Should I build a water recycler?
I have been thinking lately about the idea of building a water recycler in my bathroom. It would probably at first just be hooked up to the shower to keep the plumbing easy.
It would (hopefully) recycle the water repeatedly, taking the water from each shower and cleaning it (well) for the next shower.
After I got it working to some degree the idea would be to keep using the same water for as long as possible, before it got contaminated beyond accepted water quality standards with some contaminant or another. And then fix or modify it in some way so that it can remove whatever the offending contaminant(s) were, using only readily available and low cost parts.
The goal would be to come up with a design for a water recycler that you could build yourself, and would produce truly and reliably clean water. Of course I wouldn’t reach this goal with one go like this, but it’s a start towards that goal.
Down the line, this sort of thing could help to raise some awareness about water issues and the possibility of water recycling (and if you think this all sounds gross you don’t want to know which cities practice what critics dub “toilet to tap” water recycling, right now, or that your own city may well be using “indirect” recycling, but that the indirect part, while it might make some people feel better, doesn’t really change the composition of the water much.)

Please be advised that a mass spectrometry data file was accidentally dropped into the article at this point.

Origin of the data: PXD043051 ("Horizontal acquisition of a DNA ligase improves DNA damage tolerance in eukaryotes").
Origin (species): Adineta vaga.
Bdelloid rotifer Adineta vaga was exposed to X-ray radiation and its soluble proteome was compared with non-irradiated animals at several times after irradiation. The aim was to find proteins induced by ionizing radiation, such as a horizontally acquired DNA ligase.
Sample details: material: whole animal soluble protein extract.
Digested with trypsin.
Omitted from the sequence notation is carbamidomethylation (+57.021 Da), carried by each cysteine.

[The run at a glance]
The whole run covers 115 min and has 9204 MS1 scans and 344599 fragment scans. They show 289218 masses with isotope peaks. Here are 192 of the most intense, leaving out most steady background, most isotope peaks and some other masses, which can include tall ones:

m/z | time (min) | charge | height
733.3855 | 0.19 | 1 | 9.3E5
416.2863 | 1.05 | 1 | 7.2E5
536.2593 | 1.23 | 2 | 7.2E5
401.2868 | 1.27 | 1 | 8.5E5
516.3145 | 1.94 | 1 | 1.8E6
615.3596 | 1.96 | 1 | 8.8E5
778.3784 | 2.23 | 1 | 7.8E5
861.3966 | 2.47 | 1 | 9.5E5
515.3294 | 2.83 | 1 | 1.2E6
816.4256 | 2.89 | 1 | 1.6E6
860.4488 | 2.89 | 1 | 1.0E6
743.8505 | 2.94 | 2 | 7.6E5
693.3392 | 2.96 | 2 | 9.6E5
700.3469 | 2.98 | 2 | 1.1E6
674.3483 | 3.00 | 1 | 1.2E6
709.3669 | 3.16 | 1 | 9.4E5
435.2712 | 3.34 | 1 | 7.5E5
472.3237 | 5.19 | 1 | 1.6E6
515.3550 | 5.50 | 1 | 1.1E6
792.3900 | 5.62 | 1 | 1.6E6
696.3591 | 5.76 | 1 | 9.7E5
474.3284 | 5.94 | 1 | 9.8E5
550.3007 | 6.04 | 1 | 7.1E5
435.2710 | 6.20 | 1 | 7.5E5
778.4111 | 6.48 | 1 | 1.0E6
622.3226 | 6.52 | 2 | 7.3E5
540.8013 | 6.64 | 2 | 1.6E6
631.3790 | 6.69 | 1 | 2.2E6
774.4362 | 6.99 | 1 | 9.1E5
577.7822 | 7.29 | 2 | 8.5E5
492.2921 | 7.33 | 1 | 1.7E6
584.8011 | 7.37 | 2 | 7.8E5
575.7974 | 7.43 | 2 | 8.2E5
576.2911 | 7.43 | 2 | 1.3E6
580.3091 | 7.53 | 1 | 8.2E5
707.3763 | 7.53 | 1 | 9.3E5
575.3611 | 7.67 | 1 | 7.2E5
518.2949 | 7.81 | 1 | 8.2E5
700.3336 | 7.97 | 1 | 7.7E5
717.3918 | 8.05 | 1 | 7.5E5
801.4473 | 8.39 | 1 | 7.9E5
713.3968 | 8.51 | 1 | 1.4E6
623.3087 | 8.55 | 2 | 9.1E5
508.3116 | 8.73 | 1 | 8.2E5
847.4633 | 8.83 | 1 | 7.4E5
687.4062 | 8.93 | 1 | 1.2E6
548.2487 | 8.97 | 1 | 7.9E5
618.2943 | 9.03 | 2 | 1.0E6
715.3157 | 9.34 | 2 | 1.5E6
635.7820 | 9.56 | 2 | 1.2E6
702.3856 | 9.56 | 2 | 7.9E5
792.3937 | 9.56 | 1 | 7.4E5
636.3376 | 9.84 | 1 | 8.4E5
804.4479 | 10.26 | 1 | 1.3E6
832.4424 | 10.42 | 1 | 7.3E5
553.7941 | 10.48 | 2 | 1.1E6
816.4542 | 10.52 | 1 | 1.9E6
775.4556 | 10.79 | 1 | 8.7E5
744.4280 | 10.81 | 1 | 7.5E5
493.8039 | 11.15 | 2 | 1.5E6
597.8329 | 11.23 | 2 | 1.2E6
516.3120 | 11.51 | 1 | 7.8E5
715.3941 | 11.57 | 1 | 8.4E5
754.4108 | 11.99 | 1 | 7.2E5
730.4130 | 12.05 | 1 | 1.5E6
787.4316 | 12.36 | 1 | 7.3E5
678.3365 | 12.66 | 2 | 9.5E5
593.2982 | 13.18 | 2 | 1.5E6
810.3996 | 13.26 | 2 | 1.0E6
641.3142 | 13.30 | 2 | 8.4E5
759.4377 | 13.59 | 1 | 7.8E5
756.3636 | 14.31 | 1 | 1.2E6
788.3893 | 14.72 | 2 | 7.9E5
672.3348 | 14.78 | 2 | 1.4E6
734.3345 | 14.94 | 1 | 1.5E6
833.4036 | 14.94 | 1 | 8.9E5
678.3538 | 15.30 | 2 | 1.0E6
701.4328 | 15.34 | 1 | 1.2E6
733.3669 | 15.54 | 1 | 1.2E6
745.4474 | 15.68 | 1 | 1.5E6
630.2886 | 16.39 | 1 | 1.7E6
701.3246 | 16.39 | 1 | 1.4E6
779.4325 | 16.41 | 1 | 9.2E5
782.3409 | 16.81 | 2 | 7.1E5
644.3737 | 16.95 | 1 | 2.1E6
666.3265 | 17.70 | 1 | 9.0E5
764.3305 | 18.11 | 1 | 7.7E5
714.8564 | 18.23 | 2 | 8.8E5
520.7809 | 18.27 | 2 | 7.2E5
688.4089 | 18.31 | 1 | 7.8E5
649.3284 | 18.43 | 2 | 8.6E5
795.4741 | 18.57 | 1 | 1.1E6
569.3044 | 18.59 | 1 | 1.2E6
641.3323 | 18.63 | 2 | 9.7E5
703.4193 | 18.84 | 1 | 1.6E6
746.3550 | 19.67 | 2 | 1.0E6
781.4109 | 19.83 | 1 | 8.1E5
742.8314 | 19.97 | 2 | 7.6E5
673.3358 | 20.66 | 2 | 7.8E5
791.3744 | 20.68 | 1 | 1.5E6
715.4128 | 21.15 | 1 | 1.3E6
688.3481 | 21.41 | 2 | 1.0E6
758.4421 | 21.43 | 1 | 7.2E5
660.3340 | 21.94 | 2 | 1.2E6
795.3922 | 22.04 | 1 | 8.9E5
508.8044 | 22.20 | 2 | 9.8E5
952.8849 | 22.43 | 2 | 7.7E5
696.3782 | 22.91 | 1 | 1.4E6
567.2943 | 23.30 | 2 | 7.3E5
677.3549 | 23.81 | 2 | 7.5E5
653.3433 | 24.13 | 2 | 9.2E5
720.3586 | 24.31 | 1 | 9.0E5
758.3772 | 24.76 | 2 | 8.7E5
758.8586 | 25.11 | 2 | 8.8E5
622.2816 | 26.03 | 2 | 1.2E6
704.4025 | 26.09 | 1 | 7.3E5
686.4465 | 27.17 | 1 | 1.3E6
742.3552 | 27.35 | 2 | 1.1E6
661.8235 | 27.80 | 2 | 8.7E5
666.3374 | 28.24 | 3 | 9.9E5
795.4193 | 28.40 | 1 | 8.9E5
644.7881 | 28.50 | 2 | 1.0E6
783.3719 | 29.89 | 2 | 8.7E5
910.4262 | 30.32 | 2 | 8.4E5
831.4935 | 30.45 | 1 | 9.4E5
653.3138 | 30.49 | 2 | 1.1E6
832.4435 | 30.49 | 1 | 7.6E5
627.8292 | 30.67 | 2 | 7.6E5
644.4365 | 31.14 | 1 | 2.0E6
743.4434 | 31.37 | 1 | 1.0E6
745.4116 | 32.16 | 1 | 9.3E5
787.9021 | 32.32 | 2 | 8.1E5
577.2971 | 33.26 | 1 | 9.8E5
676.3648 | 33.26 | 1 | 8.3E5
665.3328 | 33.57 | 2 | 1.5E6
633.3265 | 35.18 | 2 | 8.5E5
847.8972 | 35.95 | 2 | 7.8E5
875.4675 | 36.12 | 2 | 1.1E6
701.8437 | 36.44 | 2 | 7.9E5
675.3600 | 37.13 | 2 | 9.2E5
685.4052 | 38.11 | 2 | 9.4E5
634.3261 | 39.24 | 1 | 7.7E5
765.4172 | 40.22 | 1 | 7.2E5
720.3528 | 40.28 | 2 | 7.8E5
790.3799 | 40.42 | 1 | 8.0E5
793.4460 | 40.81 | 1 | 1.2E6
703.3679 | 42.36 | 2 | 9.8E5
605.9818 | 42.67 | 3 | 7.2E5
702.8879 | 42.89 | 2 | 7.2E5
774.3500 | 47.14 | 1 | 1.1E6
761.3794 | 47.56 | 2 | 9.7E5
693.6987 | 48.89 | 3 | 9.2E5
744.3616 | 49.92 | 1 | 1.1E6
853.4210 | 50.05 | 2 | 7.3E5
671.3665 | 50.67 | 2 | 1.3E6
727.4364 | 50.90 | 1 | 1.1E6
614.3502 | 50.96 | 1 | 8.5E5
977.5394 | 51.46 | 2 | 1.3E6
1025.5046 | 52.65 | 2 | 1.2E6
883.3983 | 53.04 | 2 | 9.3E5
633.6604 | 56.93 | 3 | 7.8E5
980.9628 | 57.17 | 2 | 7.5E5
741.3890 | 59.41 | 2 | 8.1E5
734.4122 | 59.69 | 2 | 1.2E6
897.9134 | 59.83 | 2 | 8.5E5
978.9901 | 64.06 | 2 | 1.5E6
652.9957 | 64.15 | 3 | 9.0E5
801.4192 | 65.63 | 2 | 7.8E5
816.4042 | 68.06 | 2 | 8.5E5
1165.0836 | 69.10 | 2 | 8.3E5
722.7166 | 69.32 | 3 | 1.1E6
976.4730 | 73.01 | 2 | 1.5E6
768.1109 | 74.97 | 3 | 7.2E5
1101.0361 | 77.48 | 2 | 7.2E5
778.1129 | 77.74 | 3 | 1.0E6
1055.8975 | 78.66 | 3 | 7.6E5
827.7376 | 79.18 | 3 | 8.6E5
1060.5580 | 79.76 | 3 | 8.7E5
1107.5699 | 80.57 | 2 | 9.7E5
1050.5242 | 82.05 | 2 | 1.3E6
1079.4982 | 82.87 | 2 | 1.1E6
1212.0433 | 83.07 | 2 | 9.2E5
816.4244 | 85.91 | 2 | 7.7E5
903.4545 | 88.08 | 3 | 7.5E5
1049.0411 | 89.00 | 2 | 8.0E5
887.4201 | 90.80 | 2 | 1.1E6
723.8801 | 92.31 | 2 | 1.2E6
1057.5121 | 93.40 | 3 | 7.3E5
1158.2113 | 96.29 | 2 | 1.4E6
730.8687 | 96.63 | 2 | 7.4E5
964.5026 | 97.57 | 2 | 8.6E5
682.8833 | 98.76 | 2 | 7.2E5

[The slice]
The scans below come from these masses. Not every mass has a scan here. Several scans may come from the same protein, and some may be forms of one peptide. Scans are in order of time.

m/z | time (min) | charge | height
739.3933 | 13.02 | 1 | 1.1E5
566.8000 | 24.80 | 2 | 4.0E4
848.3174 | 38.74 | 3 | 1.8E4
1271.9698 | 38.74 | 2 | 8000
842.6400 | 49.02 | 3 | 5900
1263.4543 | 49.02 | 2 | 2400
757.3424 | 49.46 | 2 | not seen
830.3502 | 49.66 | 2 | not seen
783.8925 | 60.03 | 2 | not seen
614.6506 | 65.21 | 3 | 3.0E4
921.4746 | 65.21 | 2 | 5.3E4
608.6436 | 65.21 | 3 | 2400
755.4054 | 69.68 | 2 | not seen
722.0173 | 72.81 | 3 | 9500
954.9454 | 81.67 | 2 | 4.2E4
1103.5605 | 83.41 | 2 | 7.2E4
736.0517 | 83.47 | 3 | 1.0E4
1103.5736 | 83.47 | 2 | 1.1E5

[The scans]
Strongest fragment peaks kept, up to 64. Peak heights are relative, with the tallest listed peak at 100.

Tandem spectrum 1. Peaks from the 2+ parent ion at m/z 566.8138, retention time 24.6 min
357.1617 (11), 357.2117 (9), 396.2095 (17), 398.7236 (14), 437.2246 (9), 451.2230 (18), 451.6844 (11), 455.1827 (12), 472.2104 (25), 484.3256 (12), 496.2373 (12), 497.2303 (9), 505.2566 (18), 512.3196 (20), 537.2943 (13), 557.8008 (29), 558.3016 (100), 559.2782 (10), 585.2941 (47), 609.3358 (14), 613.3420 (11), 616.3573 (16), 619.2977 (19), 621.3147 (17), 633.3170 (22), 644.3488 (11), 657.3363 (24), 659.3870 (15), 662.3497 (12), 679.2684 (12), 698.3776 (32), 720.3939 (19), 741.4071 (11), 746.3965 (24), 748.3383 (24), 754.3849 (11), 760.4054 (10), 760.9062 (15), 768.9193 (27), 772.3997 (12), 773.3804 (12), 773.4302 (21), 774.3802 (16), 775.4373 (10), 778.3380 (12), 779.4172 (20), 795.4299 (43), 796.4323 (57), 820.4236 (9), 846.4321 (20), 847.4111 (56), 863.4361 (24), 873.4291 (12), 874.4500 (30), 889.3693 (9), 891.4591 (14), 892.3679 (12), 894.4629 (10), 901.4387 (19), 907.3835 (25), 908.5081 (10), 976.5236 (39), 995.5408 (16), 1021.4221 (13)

It would probably be a relatively basic unit without a PLC or microcontroller to keep the price down. I am thinking an MBR using a PE ultrafiltration hollow fiber module from Mitsubishi. I have to get them to send me a module or two though. I think if I ask them for a sample for bench testing I can pay for it by credit card, as sending bench testing samples is fairly common in the water treatment industry.
Then there would be an activated carbon stage, ion exchange resin and then a QAEC to chlorinate the water. Deionizing all the water might not be the best way to do it, because some of the minerals may be beneficial the next time around, so maybe only a fraction of the water would pass through the ion exchange bed each cycle.
One problem is that with student-level finances right now I can’t afford to pay for it all myself. It could be $400 after everything, plus any replacement or new parts later on, and the testing will be much more, I don’t know how much. Maybe Kickstarter.com would be suitable…. hm.